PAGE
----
After years of fighting sites like Napster, AudioGalaxy, and every peer-to-peer sharing network under the sun, it looks like corporate America is getting that social network sites like YouTube can be an asset instead of a pain in the “you know what.”
(Reuters) CBS uploaded more than 300 clips that averaged about 850,000 views per day in the first month, in an early sign that YouTube’s deals with TV and traditional media businesses could be paying off, the companies said in a joint statement.
CBS said ratings of its late-night programs have seen increases since uploading the shows, including adding 5 percent or 200,000 new viewers to “Letterman” and adding 7 percent or 100,000 viewers to “The Late Late Show with Craig Ferguson.”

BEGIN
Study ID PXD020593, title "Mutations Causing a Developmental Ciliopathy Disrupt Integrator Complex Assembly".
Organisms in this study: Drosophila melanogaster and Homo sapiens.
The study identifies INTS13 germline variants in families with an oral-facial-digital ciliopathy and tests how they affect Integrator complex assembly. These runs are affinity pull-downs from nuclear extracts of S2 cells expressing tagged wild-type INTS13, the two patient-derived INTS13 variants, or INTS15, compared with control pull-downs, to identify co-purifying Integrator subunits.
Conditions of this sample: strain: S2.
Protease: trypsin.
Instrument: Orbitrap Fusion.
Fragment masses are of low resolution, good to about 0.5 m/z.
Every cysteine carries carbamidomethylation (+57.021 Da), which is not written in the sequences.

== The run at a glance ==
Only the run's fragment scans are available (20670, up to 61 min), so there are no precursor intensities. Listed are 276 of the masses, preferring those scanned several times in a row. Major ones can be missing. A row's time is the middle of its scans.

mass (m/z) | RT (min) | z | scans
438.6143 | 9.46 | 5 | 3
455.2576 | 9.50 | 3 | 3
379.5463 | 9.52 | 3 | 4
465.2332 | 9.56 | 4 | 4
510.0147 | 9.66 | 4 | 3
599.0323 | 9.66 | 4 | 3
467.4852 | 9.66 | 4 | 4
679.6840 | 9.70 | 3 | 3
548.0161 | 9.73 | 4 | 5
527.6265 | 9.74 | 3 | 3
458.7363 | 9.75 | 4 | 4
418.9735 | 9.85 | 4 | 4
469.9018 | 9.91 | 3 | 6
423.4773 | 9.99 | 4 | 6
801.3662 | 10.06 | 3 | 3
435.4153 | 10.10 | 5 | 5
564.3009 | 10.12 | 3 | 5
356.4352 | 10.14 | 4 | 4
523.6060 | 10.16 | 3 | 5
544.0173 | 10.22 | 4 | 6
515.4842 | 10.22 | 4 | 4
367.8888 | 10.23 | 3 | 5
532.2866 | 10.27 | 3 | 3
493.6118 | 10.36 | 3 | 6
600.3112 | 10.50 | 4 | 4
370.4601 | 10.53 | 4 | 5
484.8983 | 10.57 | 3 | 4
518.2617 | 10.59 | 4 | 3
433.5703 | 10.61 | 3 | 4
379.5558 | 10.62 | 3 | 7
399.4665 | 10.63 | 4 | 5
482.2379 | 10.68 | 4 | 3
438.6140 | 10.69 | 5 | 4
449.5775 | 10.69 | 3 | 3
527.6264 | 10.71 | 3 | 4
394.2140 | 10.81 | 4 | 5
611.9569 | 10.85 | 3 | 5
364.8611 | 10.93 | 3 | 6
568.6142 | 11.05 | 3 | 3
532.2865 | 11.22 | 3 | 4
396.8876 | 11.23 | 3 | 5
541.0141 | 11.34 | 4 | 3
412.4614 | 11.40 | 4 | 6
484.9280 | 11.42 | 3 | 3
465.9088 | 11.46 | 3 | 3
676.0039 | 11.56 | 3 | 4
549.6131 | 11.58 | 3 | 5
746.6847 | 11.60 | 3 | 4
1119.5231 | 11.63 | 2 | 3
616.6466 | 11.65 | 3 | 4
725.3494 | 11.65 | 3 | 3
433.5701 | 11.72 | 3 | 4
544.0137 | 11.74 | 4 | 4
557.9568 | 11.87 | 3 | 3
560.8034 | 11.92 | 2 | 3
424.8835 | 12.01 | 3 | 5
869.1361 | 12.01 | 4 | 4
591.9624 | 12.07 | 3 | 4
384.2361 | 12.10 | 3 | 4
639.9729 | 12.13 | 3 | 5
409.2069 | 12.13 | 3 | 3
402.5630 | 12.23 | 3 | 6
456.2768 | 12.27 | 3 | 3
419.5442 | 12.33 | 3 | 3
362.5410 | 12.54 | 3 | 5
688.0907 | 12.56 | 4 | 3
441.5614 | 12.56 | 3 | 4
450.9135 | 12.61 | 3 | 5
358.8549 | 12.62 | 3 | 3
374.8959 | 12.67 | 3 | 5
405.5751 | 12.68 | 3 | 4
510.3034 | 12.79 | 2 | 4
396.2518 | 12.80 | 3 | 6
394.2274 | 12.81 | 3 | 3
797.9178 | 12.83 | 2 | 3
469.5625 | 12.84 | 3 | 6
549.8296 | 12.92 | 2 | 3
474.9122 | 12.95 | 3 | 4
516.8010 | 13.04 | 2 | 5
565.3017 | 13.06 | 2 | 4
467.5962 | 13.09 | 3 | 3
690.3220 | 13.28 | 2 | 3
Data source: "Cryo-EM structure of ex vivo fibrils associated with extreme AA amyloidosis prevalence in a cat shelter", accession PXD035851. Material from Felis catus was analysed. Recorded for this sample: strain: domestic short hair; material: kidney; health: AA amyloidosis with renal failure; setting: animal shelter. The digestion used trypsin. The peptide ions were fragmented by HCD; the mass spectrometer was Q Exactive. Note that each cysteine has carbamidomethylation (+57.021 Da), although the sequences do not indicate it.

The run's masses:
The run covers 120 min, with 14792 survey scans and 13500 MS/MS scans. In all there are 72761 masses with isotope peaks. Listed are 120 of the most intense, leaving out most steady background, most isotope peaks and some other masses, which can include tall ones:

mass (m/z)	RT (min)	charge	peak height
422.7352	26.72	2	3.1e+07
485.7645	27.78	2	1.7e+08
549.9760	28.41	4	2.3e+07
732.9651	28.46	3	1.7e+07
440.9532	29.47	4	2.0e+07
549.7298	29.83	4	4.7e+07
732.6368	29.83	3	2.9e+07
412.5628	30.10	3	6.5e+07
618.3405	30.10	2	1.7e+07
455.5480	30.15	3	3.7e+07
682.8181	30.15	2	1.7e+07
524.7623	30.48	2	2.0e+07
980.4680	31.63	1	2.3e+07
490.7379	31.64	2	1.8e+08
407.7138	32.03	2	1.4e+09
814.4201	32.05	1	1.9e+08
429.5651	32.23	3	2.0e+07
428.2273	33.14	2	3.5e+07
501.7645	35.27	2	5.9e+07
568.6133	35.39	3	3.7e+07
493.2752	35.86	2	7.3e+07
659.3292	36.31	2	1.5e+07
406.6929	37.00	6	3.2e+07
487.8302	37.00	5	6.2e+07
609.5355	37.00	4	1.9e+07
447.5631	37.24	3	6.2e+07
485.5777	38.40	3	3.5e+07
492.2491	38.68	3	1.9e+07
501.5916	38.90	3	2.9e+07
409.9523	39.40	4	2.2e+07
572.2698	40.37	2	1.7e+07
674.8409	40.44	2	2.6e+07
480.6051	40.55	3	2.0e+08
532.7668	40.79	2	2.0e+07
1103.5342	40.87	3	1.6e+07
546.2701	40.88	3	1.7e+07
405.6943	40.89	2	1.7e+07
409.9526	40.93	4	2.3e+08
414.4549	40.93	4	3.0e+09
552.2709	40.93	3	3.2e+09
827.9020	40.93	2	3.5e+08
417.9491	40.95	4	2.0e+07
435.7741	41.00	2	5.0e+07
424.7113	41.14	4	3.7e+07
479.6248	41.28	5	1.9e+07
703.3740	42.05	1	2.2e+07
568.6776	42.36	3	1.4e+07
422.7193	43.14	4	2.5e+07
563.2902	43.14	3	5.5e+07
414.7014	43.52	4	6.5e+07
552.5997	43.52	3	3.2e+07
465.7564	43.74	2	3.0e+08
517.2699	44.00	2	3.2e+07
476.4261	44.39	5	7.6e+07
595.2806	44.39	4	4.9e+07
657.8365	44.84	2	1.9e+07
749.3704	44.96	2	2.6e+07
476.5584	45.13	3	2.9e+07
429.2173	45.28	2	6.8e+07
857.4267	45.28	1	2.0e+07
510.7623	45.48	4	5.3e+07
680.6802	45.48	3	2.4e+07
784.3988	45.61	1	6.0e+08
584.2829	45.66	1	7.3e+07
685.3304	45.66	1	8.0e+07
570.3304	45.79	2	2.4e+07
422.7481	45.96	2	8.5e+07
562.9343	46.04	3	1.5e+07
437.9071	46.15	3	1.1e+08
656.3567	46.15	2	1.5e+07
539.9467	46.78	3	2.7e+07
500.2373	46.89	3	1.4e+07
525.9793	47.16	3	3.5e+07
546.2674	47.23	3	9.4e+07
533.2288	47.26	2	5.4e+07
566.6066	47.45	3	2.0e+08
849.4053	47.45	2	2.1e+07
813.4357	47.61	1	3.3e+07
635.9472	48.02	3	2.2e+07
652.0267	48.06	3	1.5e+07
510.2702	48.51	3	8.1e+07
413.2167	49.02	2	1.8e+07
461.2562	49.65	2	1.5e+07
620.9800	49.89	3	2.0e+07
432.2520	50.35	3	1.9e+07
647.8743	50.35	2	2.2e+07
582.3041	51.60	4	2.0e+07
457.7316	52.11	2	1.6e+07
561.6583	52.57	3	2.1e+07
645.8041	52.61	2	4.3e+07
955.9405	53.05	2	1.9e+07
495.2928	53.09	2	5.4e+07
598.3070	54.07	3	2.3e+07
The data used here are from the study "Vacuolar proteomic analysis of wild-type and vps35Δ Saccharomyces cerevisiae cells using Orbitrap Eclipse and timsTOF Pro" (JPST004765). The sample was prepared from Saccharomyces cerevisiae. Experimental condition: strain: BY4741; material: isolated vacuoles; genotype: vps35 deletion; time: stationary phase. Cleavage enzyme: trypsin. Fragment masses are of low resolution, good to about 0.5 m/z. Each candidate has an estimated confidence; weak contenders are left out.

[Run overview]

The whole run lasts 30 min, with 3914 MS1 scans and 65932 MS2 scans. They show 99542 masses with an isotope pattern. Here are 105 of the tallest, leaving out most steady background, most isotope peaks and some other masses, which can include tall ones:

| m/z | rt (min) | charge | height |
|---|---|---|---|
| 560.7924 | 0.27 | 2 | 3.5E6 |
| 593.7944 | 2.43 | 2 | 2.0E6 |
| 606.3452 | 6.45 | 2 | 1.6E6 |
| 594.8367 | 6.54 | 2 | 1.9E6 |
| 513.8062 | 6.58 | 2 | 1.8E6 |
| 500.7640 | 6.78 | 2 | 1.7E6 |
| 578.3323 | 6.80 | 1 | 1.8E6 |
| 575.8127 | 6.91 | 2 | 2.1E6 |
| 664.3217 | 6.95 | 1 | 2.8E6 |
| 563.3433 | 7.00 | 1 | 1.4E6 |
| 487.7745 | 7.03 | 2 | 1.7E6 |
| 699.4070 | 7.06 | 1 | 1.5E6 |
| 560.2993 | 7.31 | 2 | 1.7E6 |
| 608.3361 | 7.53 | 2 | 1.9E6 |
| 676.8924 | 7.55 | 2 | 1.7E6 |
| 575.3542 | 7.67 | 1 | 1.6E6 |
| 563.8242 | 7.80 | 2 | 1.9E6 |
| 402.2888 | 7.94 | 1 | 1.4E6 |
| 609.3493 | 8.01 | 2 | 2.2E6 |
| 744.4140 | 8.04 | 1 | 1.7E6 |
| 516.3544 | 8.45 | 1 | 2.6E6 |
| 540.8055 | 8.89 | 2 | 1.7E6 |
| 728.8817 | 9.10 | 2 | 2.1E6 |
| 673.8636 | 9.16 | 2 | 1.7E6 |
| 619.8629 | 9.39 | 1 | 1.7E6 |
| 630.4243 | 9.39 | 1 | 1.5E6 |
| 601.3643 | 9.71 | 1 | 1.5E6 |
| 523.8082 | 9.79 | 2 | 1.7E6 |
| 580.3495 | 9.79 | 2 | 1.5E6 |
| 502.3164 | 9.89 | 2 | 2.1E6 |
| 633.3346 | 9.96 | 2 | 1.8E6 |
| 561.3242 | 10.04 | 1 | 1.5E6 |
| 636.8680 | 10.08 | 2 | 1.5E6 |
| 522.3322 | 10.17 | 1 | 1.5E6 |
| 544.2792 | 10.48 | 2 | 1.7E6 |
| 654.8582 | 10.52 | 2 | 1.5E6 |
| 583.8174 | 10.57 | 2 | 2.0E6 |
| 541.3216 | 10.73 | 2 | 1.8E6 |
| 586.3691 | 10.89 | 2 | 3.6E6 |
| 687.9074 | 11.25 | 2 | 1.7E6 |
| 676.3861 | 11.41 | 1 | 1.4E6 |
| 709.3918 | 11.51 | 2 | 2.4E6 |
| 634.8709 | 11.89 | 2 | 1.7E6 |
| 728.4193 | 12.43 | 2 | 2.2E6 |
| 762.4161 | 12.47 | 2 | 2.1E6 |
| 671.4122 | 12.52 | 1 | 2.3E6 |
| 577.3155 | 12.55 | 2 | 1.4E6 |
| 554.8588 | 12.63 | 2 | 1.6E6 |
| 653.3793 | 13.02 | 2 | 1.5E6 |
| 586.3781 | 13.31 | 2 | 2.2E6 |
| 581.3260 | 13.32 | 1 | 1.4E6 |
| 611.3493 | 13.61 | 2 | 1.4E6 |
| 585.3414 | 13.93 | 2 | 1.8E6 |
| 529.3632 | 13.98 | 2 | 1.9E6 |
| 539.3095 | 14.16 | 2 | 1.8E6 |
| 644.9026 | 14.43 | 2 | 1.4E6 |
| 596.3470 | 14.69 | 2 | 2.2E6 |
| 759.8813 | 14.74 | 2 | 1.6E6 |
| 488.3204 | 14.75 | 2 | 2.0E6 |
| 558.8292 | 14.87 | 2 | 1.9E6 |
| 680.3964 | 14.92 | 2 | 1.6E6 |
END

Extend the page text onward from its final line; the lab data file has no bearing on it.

This is probably a wise maneuver for CBS, as suing companies out of existence has not quenched the thirst for piracy of content (also known as “sharing”). CBS, along with several other music companies are finally realizing that they can use web 2.0 to their financial advantage, without isolating their fans who simply want to show off what they enjoy to the world.
Although not everyone will get how web 2.0 can benefit them, it looks like corporate America is taking its first step into a larger world.